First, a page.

I’ve been thinking lately about nuclear weapons. I’m not alone, of course. Many people are concerned about nuclear proliferation, generally; and a good number have spent the last few months/years thinking about what to do about the Iranian and North Korean nuclear programs, specifically.
As I ponder the challenges posed by the proliferation of nuclear weapons and technology, I began thinking about what to do about the U.S. nuclear program. Is there a bipartisan consensus building on ways to reduce our massive nuclear arsenal?
Such a consensus must be based, first, on a clear understanding of just how massive this arsenal really is. We have nearly 10,000 total warheads in our arsenal, half of these in an active, deployed status.
The Moscow Treaty calls for reducing this number to between 1700 and 2200 warheads by the end of 2012, but neither party to the treaty (the United States and Russia) shows much interest in making progress toward that goal.
Members of the non-proliferation and arms control community watch these numbers closely – if we do not make progress toward reducing our arsenal, our invocations of the NPT against violators such as Iran and North Korea ring hollow.
With this number of weapons, the United States has the capacity to kill hundreds of millions of people in a matter of about 30 minutes. It is a sobering statistic. It is also ironic. We lived under the shadow of (and managed to avoid) nuclear annihilation throughout the Cold War, but while the danger of an earth-extinguishing event in the form of a global thermonuclear exchange receded after the collapse of the Soviet Union, the danger of a single detonation, perpetrated by a terrorist group or other non-state actor, has actually increased over the last 15 years. There are a number of program in place to deal with this danger, but as a Cato report noted last year, such programs have had a mixed track-record. The threat persists.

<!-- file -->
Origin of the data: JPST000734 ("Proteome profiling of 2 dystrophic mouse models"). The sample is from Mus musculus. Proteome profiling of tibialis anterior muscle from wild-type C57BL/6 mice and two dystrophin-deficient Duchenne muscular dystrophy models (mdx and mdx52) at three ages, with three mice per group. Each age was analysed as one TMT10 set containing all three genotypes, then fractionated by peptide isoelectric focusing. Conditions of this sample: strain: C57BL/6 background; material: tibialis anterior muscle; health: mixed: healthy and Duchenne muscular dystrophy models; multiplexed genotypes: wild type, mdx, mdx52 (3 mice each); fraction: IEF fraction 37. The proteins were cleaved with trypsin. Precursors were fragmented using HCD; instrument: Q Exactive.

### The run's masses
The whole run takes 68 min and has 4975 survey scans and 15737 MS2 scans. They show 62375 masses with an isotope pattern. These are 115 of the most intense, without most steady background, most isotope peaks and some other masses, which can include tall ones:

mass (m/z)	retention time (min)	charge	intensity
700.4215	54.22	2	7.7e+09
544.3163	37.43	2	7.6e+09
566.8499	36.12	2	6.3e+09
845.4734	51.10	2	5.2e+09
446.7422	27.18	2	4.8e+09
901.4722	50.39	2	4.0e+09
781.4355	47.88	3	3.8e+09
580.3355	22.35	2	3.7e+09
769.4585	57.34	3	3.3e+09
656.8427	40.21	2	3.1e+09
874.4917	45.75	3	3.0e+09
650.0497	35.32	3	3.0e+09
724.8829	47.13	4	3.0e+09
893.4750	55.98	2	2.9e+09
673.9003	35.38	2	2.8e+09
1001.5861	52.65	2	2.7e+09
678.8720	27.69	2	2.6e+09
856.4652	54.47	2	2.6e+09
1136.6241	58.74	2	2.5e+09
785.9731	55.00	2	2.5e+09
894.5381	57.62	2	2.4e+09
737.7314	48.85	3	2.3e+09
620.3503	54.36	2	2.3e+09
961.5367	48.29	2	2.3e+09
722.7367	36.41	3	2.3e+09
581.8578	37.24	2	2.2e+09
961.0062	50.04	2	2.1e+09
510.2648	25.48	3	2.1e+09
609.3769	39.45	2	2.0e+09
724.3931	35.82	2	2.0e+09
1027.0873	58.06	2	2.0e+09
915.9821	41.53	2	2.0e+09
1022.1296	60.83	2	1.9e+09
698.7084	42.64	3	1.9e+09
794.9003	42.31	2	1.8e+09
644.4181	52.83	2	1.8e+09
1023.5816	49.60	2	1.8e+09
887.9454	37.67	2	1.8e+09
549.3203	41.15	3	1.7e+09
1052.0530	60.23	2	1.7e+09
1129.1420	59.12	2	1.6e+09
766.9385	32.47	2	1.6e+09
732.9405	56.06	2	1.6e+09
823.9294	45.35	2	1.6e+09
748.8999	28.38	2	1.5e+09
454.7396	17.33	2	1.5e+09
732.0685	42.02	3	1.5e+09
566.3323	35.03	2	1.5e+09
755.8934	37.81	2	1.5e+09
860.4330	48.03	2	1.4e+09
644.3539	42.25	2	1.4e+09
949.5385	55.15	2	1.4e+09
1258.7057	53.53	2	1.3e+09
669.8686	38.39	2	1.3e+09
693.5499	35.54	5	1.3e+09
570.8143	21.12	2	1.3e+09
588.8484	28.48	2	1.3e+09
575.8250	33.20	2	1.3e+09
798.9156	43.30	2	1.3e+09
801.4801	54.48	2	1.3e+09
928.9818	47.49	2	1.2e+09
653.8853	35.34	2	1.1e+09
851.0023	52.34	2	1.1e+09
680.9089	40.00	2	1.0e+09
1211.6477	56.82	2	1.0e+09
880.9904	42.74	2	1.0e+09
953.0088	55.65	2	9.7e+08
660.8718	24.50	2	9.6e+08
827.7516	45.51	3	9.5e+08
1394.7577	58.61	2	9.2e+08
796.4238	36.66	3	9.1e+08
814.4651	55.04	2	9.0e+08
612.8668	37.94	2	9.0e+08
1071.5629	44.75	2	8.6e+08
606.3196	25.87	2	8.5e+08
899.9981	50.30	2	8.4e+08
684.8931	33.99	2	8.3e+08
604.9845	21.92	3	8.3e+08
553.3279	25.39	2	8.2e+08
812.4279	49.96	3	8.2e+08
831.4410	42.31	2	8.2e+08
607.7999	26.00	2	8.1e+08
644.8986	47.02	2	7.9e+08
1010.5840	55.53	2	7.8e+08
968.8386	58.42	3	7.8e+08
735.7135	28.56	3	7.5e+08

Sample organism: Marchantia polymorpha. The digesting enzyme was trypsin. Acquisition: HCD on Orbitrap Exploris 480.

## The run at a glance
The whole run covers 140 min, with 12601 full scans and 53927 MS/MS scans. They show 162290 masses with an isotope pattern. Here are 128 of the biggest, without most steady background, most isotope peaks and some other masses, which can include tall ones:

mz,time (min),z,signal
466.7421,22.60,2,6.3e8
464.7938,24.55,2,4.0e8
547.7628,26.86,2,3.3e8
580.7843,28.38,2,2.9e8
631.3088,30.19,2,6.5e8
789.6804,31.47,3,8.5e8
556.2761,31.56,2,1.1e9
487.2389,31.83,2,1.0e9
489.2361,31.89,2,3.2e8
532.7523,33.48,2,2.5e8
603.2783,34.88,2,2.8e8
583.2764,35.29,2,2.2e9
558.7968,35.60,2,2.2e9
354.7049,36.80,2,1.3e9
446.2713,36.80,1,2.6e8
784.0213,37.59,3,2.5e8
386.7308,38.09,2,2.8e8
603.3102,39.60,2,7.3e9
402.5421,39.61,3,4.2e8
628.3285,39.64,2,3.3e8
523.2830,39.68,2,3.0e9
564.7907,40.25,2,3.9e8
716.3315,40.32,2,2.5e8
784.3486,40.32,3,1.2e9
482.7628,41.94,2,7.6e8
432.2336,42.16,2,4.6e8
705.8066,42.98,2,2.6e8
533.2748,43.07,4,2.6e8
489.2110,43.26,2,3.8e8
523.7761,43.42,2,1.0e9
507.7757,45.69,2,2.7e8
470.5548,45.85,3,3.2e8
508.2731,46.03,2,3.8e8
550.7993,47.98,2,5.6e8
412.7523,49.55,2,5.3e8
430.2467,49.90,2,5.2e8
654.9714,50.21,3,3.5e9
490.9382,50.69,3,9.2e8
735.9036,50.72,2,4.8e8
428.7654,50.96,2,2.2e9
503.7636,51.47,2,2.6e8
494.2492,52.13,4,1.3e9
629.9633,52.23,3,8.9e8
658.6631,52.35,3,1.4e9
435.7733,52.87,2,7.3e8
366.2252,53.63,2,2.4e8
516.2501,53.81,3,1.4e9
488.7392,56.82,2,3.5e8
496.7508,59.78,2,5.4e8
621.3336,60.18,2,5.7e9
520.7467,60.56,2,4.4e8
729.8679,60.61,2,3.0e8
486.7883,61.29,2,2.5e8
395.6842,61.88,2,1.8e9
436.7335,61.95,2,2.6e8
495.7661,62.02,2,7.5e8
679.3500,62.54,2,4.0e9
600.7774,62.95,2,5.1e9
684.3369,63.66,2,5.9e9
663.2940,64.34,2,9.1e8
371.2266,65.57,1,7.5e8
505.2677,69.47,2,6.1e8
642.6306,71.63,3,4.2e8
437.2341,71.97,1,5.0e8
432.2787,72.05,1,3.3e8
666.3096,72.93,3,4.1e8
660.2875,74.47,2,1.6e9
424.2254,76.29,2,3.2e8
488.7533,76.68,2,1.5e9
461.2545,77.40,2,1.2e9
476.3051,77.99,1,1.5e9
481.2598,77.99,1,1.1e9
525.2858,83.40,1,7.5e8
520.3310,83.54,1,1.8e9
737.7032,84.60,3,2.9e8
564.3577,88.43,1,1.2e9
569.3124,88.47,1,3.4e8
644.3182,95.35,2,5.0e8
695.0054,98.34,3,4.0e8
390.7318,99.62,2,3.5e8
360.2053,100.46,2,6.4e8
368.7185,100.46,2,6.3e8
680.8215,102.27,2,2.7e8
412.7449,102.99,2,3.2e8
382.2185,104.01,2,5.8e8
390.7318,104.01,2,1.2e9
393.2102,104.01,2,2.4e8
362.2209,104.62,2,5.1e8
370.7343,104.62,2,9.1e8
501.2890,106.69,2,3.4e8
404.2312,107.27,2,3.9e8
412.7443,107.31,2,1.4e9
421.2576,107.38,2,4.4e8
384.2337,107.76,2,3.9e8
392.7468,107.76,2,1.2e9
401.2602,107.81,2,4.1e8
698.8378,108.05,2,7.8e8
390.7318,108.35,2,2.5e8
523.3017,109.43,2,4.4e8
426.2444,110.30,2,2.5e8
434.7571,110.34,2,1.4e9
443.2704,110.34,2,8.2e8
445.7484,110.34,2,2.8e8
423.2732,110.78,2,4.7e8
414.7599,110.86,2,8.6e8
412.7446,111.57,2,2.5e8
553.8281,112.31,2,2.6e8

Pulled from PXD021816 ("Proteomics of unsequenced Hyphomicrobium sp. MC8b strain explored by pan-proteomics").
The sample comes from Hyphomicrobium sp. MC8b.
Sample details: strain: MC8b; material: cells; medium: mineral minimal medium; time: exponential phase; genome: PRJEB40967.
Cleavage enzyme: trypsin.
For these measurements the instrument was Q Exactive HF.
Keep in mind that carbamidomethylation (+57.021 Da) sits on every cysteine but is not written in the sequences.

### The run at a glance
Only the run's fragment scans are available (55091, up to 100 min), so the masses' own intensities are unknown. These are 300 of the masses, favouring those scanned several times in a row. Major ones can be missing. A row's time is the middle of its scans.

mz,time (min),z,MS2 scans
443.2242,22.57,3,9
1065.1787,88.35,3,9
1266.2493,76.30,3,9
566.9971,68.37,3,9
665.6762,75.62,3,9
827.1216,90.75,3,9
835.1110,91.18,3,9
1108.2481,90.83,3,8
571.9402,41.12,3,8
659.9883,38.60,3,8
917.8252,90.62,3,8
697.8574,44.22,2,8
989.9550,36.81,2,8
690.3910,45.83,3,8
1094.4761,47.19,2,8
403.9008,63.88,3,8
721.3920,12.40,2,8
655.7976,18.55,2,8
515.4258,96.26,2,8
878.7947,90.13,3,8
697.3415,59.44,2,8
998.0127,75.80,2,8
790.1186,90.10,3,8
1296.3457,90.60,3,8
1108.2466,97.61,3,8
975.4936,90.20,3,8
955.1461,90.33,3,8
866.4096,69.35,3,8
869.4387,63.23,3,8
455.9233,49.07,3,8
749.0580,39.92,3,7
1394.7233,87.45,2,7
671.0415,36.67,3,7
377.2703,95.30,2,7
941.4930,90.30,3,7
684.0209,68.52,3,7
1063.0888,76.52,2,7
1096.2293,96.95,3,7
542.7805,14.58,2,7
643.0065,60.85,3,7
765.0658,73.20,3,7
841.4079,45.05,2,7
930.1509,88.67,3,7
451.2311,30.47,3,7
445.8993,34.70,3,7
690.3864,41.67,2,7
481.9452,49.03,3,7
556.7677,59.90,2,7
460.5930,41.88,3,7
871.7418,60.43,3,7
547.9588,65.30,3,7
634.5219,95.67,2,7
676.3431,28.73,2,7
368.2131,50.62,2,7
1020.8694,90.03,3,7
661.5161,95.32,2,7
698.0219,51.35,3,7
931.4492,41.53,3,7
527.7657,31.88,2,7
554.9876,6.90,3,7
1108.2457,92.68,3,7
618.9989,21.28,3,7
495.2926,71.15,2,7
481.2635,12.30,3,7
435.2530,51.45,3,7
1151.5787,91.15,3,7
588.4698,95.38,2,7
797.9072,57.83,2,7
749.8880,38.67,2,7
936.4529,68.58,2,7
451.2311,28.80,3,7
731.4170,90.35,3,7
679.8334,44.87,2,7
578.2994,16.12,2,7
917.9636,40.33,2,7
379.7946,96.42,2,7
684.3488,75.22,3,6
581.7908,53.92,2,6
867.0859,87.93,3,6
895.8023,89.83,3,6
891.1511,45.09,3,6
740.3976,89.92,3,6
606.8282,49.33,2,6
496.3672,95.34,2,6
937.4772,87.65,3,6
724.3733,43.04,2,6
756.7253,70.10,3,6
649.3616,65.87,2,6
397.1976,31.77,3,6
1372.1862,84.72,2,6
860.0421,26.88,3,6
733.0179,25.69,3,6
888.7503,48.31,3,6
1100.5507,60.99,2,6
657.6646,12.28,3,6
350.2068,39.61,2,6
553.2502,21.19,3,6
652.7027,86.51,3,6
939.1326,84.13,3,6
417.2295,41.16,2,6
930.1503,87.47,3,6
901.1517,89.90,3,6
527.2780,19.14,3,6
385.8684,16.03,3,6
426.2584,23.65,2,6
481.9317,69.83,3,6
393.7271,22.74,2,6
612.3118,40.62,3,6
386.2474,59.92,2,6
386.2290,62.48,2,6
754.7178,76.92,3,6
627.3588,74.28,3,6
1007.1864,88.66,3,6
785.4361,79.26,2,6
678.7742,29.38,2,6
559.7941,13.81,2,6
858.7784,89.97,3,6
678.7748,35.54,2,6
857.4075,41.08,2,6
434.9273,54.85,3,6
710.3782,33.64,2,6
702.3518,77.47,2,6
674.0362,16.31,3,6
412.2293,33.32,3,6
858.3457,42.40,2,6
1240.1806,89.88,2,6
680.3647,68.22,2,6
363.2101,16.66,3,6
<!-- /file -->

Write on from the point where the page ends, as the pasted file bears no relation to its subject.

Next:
This helps to explain why both President Bush and Senator John Kerry agreed during the course of the 2004 presidential campaign that preventing an act of nuclear terrorism was the most important security challenge facing the United States. They didn’t agree on much else.
A similar concern motivated four big names – Henry Kissinger, George Shultz, William Perry, and Sam Nunn – to call for an end to all nuclear weapons in a recent Wall Street Journal op ed.
I am not ready to go quite that far, but, at a minimum, I would expect strong public support for a dramatically smaller nuclear arsenal. We should look skeptically at proposals for producing new warheads; and if those programs die a quite death, then the National Nuclear Security Agency’s “Complex 2030” should die with them. (Daryl Kimball, Executive Director of the Arms Control and Disarmament Association, has recently published a fine essay on this score.)
We should also revisit the 1996 Comprehensive Test Ban Treaty (CTBT), and take an active interest in efforts to control fissile material.
At a minimum, we should not assume that we need — and we certainly don’t desire — thousands of nuclear warheads to keep us safe.